When a preschool teacher in Canada started an art project tied to her students' learning unit, she had no idea it would wildly amuse the internet.
Briar Van Driel, 29, works as an early childhood education assistant in Nanaimo, British Columbia, and recently assigned her preschoolers a horse craft, because her classroom's April theme was farming.
"We spent the month learning about what happens on a farm, what farmers do, what animals they take care of and the food they grow to help stock our grocery stores and feed us and our families," Van Driel tells TODAY.com, adding that the horse craft was a great way to talk about the role of horses on a farm.
Van Driel says making a horse using construction paper and yarn was "a way for them to express their creativity" while learning.
"As an educator its so important that we give them the creative freedom and independence to do their art as they see fit (and) end up with a product that they are proud of that came from their own mind," she says.
For the project, Van Driel created an example horse on her own, but tells TODAY.com the preschoolers did not see her version.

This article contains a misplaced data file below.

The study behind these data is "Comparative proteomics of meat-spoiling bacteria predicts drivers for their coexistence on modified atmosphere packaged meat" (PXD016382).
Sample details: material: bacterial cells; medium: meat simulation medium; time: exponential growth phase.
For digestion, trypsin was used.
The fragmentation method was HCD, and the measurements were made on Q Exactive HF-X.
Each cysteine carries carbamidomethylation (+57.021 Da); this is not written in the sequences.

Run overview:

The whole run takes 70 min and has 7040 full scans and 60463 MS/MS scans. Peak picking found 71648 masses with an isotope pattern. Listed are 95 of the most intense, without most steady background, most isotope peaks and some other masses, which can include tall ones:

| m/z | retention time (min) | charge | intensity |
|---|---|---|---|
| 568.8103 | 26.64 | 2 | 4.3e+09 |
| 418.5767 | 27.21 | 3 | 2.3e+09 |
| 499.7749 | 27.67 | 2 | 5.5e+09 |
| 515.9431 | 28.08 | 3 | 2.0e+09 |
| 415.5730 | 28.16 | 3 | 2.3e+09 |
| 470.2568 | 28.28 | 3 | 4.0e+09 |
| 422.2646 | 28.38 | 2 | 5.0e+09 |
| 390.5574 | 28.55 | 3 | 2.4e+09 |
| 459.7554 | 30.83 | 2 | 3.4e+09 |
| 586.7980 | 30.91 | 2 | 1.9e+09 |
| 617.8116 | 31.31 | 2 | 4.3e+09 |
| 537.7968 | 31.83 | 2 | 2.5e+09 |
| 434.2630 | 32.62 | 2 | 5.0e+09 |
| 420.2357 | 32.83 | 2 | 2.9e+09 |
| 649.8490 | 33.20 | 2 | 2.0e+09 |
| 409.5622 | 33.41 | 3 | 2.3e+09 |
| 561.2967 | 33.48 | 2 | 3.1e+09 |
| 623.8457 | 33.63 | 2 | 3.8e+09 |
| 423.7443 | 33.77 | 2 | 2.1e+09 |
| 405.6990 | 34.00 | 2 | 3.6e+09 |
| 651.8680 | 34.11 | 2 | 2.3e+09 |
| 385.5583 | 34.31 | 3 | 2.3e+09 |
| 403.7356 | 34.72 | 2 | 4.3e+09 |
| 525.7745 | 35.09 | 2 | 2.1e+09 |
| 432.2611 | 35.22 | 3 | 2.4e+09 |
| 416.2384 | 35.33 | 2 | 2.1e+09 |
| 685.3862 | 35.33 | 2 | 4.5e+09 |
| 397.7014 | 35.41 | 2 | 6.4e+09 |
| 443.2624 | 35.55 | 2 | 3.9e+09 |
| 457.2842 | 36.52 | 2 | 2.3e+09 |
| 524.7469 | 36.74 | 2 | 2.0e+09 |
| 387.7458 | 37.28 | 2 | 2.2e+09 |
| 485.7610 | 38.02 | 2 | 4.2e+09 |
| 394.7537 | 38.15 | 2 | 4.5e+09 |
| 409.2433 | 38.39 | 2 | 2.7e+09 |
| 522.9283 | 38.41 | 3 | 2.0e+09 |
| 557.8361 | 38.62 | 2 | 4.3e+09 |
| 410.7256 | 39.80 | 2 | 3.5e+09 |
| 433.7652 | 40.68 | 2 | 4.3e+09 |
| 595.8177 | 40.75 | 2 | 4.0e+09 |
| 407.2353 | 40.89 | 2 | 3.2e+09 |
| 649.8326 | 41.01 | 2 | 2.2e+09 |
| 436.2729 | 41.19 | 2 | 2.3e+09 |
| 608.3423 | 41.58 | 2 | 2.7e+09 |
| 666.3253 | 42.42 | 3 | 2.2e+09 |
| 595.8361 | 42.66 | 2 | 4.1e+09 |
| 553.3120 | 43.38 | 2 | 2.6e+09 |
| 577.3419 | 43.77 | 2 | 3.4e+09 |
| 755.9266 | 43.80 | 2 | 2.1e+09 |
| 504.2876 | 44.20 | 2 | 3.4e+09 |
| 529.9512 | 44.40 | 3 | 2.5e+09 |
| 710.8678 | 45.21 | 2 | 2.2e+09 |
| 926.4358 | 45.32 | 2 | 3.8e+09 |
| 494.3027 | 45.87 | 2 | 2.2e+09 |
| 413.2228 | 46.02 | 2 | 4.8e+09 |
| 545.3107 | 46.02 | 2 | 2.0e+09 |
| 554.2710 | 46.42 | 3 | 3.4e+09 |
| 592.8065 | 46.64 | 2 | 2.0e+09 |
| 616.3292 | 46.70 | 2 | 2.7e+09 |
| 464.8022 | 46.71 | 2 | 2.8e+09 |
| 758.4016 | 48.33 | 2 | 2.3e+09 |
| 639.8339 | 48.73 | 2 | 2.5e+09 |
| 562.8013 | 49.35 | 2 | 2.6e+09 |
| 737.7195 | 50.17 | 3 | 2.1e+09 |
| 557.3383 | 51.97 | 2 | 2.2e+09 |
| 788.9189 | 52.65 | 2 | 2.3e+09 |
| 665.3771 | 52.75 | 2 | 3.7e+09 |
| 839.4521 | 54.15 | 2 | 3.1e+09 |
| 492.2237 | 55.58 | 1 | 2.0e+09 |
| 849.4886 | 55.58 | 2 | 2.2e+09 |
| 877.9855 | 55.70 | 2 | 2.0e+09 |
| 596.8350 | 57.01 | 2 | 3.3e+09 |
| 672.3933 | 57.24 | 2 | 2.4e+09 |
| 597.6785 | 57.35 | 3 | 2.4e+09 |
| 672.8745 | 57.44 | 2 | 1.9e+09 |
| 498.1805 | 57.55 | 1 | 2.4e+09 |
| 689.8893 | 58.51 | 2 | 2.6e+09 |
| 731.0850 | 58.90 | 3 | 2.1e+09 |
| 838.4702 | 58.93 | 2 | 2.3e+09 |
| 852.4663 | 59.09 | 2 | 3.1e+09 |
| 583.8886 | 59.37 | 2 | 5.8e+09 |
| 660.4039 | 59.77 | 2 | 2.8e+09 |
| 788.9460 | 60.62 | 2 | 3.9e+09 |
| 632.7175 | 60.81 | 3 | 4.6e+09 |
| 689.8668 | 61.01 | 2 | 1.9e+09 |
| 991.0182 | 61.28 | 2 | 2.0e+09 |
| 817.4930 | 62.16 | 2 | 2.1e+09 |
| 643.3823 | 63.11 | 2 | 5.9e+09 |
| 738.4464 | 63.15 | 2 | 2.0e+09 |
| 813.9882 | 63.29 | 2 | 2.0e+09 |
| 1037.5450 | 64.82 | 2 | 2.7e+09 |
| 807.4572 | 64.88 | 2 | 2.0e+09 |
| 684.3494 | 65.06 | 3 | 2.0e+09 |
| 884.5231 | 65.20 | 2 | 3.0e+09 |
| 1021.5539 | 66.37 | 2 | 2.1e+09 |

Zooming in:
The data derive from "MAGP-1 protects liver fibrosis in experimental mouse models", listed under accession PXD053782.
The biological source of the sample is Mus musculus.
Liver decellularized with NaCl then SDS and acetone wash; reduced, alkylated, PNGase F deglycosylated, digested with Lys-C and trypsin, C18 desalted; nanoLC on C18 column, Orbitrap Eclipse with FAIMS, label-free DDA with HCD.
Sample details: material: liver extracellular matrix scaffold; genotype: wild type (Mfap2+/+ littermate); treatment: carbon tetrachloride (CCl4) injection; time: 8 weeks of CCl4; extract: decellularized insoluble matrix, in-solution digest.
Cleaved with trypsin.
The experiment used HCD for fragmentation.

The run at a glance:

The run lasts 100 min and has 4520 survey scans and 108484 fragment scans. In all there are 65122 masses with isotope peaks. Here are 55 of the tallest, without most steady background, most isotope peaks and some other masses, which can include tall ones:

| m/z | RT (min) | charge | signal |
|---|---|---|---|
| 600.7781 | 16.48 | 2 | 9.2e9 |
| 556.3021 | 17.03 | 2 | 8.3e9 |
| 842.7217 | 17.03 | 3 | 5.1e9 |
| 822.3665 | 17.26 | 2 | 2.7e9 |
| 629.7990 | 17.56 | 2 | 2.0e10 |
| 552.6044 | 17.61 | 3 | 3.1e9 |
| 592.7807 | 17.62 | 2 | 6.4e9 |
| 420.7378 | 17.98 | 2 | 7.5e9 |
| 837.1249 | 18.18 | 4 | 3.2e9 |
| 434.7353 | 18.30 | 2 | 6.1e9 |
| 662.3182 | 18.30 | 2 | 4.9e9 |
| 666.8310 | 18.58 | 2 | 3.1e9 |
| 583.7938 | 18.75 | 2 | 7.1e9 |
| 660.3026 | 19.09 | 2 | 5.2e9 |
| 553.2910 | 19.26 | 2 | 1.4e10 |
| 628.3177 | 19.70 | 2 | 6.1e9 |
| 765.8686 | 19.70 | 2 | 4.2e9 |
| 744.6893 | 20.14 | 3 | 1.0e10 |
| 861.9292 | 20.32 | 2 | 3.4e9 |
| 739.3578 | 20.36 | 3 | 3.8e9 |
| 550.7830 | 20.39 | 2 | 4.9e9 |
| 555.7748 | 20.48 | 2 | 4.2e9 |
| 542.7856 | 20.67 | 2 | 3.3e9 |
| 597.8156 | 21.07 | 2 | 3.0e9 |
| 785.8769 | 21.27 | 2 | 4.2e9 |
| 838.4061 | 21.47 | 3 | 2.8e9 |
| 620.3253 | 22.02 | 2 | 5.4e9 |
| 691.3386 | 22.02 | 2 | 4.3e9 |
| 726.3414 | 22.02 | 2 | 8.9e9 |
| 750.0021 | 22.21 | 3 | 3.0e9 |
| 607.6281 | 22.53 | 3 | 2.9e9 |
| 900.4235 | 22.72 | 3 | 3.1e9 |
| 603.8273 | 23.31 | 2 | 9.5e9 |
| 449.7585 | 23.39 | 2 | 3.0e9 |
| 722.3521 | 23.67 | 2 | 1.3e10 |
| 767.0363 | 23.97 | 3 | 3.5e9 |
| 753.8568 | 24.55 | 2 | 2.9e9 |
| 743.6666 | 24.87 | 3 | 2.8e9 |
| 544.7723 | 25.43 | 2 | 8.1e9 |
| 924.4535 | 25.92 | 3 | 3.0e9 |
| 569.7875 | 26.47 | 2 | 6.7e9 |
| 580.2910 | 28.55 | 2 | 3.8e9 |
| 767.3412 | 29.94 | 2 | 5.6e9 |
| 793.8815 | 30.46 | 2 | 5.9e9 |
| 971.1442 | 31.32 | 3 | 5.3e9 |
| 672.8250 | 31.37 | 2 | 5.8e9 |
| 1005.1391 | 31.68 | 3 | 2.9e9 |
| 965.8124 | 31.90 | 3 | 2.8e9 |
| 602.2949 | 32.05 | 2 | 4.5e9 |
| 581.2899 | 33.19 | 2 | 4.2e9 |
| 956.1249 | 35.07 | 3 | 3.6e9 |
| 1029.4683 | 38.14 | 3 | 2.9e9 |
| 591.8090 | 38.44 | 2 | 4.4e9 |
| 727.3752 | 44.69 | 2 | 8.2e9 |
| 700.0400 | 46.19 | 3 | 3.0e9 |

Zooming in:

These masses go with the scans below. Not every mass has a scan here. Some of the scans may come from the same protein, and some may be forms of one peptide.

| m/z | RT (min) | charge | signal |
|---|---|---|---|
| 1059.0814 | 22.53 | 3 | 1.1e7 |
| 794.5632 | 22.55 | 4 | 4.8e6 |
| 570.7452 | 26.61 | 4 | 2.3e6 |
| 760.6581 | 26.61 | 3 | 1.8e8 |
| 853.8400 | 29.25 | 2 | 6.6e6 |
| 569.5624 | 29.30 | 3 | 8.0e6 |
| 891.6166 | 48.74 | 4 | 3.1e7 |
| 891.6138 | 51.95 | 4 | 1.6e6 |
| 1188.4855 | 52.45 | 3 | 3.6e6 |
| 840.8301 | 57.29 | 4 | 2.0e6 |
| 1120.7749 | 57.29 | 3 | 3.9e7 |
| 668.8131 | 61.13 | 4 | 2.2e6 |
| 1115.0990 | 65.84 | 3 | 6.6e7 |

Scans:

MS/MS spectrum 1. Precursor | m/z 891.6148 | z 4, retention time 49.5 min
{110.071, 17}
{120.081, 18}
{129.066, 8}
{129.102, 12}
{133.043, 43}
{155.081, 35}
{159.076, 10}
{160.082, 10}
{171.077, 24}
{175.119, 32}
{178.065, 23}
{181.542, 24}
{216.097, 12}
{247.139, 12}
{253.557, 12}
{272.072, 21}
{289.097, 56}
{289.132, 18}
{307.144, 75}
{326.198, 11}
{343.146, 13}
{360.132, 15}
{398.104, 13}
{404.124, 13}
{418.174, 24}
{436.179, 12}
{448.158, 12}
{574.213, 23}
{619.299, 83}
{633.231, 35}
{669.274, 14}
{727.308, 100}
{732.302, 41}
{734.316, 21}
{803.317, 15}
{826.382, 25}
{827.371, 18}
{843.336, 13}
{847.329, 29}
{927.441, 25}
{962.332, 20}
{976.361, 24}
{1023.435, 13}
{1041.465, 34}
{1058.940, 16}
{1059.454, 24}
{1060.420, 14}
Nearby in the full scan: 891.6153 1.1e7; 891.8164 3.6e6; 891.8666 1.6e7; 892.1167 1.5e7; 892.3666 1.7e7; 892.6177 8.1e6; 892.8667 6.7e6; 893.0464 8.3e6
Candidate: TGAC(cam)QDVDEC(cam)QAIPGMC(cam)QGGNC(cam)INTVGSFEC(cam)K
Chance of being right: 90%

"They just had the verbal guidance that we were making a horse and got to look at a picture of a real horse," she says. "They had full creative freedom to use the provided pieces in whatever way they desired on their papers."
The end results — which Van Driel compiled in a now viral video on TikTok — will make you whinny with laughter.
"My preschoolers horse mane art," Van Driel wrote across the opening of the video, which shows her example horse, complete with uniform yarn hair for the mane. "Except it gets progressively more abstract."
The video, which follows a trend among teachers who show the before and afters of their students' art on social media, has been viewed more than 2.7 million times and amassed more than 2,000 comments.
"The variety in the eye placement is 11/10," one user wrote.
Another added, "Laughed the hardest at the one where the eyes were no where near the horse."
"They all tried to show the horses from different angles," one user noted.
Other fans of the video applauded Van Driel's approach to creativity.
"I love that they were allowed to do THEIR interpretation," one user wrote.
While the video is making adults laugh, Van Dreil tells TODAY.com that art projects are great for the kids, because they help to develop fine motor skills and she emphasizes "process over product" in her classroom.
"We provide general ideas and resources to them, but we never correct them or tell them where to place things," she says. "This fosters so much confidence in the children, and gives them such an amazing sense of pride in their work. They learn to not doubt themselves, but rather take so much joy in what they can create."